Gaborik has shown signs of that ability his whole career, ever since Minnesota made him the third overall pick in the 2000 entry draft. He scored 30 or more goals five times in seven full seasons with the Wild before signing a five-year, $37.5 million contract with the Rangers as a free agent in 2009. He'd also won the fastest-skater competition at the All-Star Game in 2003 and was named the game's MVP in 2012.
"He's always been a gamebreaking kind of player," says Carter. "He breaks down defenses with his speed. And he's got that type of skill where if other teams are packing it in, trapping, whatever, he can score goals anyway. He can overcome that. He's a guy you look to score when you're team isn't scoring."
Gaborik's days as a Ranger were certainly mixed. Though injuries (hip, knee) nagged him, he did put up some good numbers, but his playing style didn't necessarily jibe with the rigorous demands of head coach John Tortorella, who expected everyone on his bench to hit, defend and block shots with equal vigilance, even though his smallish roster was better suited for an up-tempo, attacking style that suited Gaborik's skills. What's more, Tortorella sometimes benched Gaborik for portions of games and was publicly critical of his play when he felt it was warranted.
"You couldn't really make a mistake there," Gaborik recalls. He'd scored just nine times in 35 games before the Rangers shipped him to the Jackets with two minor leaguers in a six-player deal on April 3, 2013. In return, New York received forwards Derick Brassard and Derek Dorsett, and defenseman John Moore, three players who have become regulars, though Moore and Dorsett have played mostly supporting roles. But the veteran Rangers know Gaborik's game well.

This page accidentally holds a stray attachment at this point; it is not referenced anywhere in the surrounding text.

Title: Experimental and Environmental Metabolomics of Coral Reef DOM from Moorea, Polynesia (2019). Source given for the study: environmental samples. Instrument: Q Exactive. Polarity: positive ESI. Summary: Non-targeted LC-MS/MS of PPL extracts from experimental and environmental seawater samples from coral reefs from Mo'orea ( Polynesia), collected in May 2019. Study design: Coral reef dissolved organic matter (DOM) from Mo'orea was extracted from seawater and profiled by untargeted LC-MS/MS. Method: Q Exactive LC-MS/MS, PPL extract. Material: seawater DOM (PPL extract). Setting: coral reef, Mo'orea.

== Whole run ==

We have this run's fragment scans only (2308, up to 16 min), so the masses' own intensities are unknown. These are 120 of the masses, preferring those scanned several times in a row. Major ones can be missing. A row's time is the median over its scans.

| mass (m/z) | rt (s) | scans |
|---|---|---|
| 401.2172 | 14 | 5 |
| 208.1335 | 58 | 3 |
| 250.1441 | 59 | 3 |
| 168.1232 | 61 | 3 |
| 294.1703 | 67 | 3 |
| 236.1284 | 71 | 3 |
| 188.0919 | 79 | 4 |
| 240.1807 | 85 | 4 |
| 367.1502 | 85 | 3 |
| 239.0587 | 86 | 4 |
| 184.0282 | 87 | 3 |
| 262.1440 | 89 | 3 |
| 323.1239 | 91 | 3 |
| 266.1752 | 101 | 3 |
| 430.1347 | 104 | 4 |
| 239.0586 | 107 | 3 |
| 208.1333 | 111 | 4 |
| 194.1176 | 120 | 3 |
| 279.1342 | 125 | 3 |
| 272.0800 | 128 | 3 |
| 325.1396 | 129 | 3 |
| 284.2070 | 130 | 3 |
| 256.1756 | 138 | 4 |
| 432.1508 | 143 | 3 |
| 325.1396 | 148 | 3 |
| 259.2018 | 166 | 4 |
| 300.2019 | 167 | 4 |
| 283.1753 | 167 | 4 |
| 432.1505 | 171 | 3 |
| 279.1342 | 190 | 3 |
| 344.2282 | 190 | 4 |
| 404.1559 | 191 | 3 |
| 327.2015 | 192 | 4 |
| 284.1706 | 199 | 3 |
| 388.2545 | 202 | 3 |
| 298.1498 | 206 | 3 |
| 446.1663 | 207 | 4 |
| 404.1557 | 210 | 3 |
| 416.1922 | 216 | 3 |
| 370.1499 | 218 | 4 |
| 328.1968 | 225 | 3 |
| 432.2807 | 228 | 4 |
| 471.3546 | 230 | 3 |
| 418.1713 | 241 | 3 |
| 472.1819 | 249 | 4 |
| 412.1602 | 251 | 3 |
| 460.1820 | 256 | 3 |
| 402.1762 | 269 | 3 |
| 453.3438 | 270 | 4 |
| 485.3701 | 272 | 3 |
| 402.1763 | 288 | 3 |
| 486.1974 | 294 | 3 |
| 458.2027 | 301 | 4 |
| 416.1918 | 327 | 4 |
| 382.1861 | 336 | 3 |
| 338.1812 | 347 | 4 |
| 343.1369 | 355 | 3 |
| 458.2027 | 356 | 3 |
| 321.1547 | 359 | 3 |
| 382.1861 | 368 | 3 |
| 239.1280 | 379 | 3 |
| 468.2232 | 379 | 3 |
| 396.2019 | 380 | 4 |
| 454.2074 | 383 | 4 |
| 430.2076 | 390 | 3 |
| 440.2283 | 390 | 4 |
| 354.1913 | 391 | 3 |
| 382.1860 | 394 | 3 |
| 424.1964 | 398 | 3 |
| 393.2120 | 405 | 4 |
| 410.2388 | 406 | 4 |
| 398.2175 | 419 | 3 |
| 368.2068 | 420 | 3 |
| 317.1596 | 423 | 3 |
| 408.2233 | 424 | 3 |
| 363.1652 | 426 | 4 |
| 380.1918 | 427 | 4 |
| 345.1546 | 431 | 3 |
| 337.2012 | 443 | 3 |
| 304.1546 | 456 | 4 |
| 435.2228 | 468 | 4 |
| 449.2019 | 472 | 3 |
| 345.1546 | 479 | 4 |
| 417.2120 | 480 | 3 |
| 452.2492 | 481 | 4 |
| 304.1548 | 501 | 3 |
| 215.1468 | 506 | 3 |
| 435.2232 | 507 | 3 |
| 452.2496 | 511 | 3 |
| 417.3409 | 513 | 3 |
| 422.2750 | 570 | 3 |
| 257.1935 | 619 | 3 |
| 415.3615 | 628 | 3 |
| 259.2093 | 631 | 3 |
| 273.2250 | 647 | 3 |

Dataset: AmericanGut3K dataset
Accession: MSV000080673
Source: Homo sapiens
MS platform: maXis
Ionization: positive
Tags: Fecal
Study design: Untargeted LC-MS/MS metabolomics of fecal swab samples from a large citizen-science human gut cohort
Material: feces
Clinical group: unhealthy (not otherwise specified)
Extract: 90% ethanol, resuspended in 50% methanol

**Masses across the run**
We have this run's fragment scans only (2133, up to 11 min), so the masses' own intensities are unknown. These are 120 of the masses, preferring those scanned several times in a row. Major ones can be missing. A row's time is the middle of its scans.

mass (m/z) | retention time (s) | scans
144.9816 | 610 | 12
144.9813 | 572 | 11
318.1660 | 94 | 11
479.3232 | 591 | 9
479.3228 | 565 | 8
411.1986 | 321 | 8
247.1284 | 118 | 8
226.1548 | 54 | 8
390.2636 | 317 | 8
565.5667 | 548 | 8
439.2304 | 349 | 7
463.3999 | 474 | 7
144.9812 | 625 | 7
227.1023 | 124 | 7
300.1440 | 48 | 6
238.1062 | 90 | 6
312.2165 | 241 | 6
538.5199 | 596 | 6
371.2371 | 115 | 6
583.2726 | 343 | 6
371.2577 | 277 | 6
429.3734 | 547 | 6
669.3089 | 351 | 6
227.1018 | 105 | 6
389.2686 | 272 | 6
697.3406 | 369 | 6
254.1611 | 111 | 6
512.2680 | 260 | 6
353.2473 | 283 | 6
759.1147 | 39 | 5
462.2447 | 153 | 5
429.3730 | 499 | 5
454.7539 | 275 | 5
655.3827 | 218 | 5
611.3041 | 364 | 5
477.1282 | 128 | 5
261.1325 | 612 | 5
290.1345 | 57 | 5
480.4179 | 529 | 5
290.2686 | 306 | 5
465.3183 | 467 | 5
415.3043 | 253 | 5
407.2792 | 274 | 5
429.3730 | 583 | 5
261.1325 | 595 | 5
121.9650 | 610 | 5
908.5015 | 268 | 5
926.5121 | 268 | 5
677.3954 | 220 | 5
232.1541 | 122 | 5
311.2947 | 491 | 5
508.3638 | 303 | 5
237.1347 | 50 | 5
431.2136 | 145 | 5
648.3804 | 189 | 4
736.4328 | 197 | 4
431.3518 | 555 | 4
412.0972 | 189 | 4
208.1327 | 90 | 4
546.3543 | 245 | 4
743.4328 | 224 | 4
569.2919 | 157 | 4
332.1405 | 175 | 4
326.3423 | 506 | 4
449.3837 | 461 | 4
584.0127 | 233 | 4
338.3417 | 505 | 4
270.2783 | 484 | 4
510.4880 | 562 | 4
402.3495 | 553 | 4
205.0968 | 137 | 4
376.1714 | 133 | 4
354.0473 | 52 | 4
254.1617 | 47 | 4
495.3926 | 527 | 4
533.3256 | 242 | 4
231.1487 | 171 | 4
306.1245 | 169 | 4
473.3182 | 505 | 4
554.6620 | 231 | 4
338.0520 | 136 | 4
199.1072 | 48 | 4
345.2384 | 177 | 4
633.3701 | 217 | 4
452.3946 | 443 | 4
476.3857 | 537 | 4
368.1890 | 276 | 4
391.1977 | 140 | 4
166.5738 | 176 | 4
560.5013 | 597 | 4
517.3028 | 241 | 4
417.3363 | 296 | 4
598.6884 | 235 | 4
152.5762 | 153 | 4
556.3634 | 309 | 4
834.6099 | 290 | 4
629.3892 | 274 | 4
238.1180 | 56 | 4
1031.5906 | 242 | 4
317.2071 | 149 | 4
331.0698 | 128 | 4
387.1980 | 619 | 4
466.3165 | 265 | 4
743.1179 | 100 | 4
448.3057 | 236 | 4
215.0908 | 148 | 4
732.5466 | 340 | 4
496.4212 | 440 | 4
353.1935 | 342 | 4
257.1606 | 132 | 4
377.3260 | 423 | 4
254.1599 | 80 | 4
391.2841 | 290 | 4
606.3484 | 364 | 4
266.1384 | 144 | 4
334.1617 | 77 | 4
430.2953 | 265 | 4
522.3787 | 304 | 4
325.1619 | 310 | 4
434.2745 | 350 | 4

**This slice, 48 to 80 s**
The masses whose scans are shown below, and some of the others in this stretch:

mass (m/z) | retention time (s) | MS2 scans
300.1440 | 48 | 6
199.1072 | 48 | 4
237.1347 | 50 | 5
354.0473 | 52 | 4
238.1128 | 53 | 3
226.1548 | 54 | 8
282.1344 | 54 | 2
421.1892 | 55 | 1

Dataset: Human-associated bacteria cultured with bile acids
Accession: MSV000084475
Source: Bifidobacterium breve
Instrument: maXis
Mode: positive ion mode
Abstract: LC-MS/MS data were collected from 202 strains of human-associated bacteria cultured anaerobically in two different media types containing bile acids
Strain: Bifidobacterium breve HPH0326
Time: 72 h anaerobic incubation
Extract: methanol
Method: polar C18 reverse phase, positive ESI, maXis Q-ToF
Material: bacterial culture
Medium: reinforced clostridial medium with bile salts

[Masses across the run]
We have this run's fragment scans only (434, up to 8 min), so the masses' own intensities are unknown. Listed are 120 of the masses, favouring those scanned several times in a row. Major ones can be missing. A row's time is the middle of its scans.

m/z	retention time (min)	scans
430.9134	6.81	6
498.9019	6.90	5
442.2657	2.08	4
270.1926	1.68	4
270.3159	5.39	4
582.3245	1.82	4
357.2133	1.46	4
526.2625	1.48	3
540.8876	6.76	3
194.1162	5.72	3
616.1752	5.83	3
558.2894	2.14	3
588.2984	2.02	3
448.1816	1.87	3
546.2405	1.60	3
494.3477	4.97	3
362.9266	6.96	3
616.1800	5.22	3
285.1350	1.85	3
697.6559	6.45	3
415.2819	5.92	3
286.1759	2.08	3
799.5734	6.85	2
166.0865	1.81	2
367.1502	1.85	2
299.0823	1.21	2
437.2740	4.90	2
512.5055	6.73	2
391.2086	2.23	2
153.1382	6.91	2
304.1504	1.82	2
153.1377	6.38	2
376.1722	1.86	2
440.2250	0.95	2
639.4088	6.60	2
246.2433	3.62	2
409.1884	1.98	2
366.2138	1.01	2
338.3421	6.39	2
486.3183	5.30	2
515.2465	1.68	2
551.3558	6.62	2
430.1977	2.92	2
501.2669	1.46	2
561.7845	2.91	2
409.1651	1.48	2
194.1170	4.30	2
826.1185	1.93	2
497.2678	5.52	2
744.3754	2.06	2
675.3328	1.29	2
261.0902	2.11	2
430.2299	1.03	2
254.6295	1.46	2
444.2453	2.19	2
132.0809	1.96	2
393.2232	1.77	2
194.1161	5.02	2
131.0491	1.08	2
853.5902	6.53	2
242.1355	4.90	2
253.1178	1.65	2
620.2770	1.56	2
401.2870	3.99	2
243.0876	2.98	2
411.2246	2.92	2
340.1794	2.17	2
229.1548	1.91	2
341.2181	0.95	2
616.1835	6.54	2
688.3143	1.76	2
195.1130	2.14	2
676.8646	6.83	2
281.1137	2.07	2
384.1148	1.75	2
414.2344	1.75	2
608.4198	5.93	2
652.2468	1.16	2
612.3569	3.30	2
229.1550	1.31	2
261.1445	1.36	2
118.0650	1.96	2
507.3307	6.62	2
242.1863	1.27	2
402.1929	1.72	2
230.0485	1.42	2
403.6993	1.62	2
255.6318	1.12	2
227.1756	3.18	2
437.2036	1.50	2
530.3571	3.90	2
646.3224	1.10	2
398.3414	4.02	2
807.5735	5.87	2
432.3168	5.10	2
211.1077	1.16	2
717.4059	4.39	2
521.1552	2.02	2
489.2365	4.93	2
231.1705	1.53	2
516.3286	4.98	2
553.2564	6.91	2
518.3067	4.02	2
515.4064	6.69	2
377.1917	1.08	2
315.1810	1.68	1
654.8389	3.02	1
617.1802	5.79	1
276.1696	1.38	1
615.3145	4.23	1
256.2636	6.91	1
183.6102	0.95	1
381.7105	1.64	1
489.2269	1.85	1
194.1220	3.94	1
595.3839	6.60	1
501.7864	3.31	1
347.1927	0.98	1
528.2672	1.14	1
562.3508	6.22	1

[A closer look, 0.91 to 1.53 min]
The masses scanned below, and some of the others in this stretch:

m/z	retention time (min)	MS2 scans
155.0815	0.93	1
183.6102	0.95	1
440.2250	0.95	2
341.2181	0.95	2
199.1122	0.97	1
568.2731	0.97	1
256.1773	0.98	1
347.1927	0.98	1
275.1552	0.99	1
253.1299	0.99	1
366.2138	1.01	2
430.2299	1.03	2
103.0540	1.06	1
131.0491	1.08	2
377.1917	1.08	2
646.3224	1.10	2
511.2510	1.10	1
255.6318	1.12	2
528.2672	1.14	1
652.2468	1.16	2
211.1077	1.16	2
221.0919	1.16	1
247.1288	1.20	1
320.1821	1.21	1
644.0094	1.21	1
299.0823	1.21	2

"Lots of speed and lots of skills," says defenseman Dan Girardi. "You have to keep him to the outside, interrupt his speed somehow. If he gets going, he's tough to stop."
With the Kings, Gaborik amassed 16 points in 19 regular-season games and has since put up 19 points in 22 games in the playoffs, usually playing on the wing with Anze Kopitar, a forward who has become one of the best two-way players in the league. It was a balancing act for both Gaborik and his teammates to play within coach Darryl Sutter's system and yet not lose sight of what they do well. During the regular season, the Kings allowed just 174 goals, the fewest of any team in the league, but scored only 206. To Sutter's credit, he has opened up his team's game at times during the playoffs. Defenseman other than Drew Doughty are joining rushes and Gaborik doesn't seem constricted by defensive responsibilities.
In Game 1 on Wednesday night, he recorded five shots, but didn't get on the scoresheet against his former team. "I'm not going to lie," he said after the Kings' 3-2 win. "It was a little weird to start out with. Familiar faces. But after a while it was like playing against any other team. You're playing for the Stanley Cup. That's enough motivation."
Sounds good but his teammates don't buy it. "Probably not," says Carter. "Deep down inside, this one is pretty special to him. He wants it really bad."